But heady increases in China’s commodity futures market, especially for iron ore, metal reinforcing bars and coking coal used in steel production, have added to policymakers’ worries about speculative price bubbles.

Worries about speculation and debt risks led the central bank to move to a tightening bias in recent months, not inflation, analysts say.

“Inflation is not the main driver of monetary policy at the moment…I do think they are going to tighten more this year, but the main driver is credit risk and concerns of leverage and what’s going on in the property market,” said Capital Economics’ Evans-Pritchard.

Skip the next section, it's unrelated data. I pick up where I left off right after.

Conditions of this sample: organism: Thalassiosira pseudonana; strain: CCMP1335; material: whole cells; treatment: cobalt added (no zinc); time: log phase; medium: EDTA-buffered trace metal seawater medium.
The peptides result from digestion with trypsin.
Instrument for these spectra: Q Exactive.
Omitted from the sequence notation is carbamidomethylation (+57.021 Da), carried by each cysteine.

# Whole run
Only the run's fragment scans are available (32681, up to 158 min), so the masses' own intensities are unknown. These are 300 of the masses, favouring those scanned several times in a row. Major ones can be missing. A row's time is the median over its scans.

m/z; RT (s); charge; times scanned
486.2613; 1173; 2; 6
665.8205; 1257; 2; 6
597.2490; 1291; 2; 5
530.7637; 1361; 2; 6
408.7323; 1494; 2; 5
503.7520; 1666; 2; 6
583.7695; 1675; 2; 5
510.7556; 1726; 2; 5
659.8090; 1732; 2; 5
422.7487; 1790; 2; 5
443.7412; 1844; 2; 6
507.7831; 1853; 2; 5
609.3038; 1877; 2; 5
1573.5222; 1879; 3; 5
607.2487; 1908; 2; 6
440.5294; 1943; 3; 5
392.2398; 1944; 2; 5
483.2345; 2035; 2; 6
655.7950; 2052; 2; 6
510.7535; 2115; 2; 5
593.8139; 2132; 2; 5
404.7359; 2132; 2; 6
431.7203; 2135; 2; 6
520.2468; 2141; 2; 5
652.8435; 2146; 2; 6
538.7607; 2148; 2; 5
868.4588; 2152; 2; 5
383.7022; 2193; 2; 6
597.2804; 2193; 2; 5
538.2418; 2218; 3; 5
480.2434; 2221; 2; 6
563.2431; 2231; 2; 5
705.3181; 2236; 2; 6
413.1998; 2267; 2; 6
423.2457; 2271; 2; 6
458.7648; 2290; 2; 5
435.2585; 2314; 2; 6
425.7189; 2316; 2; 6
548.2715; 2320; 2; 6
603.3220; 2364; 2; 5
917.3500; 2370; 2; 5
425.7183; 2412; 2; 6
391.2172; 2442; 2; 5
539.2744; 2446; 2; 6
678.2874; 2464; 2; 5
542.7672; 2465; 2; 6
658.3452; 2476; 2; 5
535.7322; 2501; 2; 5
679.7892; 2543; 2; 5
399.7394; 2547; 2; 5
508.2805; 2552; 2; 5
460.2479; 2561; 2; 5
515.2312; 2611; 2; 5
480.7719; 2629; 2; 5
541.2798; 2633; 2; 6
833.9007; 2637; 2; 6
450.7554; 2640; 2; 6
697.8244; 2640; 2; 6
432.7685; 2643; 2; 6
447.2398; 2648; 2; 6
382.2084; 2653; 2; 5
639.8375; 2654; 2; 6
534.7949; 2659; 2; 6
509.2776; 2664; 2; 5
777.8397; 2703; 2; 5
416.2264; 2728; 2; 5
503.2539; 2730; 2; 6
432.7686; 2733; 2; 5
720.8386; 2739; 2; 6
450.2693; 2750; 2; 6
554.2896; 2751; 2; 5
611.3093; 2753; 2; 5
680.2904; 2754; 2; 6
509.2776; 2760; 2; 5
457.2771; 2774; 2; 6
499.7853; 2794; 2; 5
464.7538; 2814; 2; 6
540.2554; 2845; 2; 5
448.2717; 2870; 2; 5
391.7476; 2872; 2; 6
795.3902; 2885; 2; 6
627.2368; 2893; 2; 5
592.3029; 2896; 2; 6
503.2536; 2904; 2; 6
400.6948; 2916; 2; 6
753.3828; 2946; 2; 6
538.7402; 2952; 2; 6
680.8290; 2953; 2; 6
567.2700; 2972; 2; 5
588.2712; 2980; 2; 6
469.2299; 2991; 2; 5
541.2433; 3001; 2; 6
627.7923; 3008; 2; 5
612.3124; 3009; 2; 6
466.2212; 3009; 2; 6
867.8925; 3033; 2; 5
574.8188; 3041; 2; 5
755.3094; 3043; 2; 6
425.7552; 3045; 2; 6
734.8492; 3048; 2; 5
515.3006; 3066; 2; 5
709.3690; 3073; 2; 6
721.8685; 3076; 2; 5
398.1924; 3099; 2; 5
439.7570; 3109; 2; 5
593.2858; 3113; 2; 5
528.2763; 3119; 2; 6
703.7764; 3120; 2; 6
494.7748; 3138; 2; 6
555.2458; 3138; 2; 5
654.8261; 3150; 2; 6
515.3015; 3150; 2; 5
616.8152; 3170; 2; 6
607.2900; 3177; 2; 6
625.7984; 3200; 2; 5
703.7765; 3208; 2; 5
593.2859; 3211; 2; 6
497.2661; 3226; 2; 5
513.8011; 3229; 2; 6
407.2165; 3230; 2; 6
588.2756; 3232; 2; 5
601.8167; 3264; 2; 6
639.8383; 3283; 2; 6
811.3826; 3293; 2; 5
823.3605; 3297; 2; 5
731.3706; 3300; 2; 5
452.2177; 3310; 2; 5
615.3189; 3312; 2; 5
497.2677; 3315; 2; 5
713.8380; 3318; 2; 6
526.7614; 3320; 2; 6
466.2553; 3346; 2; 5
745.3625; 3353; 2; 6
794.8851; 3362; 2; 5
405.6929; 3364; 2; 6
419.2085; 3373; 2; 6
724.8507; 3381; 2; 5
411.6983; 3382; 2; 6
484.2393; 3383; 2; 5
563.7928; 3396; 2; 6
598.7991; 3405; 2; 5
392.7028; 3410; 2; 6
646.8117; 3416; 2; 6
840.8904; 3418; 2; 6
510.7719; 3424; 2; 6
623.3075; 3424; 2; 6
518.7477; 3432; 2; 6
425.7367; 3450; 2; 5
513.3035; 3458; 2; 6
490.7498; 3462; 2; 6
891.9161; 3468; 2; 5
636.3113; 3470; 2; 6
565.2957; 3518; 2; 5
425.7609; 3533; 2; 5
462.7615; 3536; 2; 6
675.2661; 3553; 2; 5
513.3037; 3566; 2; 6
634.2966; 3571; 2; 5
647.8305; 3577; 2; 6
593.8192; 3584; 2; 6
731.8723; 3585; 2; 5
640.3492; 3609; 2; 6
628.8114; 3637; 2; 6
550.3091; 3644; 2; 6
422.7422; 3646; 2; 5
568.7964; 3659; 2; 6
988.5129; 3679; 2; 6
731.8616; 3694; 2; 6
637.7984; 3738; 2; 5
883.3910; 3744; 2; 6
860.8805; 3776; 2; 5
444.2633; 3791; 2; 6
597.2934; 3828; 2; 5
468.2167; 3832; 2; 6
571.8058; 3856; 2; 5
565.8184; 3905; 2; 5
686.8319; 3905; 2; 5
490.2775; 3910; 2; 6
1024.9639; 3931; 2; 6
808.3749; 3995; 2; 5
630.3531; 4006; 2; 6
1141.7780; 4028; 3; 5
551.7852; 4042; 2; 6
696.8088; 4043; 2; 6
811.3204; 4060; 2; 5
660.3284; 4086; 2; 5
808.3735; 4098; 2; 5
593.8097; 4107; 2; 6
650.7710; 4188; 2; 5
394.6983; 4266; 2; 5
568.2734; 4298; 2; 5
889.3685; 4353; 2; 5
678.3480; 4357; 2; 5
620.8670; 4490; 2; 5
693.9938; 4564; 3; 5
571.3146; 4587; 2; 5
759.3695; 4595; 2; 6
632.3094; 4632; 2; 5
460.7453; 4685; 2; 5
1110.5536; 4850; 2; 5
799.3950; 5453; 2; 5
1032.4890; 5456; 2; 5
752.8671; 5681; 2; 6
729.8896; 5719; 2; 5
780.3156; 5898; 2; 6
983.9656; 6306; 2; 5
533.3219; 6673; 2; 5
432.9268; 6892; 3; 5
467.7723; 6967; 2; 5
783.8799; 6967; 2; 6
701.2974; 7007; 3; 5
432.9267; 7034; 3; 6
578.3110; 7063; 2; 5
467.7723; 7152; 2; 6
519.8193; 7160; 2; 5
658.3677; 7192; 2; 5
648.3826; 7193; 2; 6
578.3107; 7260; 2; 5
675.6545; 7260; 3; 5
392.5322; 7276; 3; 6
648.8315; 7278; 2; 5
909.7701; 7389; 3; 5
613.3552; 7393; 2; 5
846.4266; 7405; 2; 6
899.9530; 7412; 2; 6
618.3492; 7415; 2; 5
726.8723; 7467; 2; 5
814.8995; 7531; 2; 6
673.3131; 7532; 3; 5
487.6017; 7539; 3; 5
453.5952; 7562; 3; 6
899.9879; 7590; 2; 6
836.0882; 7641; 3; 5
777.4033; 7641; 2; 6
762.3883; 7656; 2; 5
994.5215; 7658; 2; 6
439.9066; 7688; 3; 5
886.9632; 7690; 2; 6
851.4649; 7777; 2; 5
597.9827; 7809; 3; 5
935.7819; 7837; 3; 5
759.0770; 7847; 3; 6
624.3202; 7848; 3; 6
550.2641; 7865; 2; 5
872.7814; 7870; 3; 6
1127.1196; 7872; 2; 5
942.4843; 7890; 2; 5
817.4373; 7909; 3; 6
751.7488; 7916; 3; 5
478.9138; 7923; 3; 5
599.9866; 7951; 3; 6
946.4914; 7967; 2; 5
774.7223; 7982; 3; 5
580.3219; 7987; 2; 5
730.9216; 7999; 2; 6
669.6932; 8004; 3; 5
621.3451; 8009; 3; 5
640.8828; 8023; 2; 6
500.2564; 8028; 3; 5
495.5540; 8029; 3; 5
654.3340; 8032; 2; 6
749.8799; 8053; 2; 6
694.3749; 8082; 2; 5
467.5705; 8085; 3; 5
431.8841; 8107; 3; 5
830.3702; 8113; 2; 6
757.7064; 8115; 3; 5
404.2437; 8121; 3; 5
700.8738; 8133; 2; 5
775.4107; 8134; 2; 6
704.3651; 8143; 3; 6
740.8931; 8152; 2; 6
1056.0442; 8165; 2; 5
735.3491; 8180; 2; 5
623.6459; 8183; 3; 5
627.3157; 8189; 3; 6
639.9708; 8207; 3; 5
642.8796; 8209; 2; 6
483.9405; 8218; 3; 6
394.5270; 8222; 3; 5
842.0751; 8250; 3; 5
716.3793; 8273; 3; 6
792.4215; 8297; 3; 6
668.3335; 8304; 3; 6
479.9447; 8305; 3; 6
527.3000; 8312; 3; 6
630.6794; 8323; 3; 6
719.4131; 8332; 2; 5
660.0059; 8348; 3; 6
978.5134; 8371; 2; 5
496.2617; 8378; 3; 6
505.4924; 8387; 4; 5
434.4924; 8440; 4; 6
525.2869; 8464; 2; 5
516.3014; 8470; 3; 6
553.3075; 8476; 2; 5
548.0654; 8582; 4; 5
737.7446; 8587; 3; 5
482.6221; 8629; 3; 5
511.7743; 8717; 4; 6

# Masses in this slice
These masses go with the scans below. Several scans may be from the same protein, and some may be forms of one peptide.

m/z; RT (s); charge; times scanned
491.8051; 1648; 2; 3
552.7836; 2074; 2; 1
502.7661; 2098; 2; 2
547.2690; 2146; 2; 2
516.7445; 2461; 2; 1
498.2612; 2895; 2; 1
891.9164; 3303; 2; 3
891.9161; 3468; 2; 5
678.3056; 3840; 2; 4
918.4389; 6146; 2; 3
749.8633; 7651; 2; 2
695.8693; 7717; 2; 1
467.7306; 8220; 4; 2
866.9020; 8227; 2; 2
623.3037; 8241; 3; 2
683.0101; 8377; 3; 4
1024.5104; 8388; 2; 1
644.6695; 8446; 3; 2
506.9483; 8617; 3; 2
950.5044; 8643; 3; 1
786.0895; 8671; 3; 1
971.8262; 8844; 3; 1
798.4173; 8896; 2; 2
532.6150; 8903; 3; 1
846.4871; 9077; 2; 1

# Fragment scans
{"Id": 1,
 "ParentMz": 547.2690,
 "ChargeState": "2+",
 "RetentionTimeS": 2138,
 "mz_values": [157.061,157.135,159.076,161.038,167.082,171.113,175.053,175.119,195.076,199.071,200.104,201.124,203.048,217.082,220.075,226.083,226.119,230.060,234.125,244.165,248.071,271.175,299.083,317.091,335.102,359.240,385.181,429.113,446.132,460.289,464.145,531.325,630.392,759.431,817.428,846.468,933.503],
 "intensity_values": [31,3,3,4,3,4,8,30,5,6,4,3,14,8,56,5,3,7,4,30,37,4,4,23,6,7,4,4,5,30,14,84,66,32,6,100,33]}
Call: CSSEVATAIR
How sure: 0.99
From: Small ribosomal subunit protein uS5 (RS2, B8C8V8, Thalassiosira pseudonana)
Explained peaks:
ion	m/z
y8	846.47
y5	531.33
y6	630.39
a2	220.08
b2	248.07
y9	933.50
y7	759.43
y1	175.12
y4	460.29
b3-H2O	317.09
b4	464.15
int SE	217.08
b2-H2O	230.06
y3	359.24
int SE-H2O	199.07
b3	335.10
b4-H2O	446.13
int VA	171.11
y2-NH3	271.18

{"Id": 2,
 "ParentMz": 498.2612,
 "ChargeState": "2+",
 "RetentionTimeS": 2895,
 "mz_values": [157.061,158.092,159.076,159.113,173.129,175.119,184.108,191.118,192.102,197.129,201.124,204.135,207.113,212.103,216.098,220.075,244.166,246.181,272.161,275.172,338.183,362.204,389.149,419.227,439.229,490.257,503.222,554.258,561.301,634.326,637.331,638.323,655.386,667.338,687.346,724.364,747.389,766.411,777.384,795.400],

Banks in some big Chinese cities have started to reduce discounts on mortgage rates for first-time home buyers, newspapers have reported, joining recent steps to curb financial risks stemming from years of loose credit conditions.

Jerry Sandusky’s son Jeffrey charged with child sexual abuse

One of Jerry Sandusky’s sons was charged Monday with sex crimes involving two girls, more than five years after the former Penn State assistant coach was himself first arrested on child molestation charges.

Jeffrey S. Sandusky, 41, was charged by state police and arraigned by a district judge in Bellefonte on 14 counts. He was jailed on $200,000 bail.

Sandusky was a stalwart supporter of his father and accompanied his mother, Dottie, to many of his court proceedings. On Monday, Dottie accompanied Jeffrey Sandusky to his.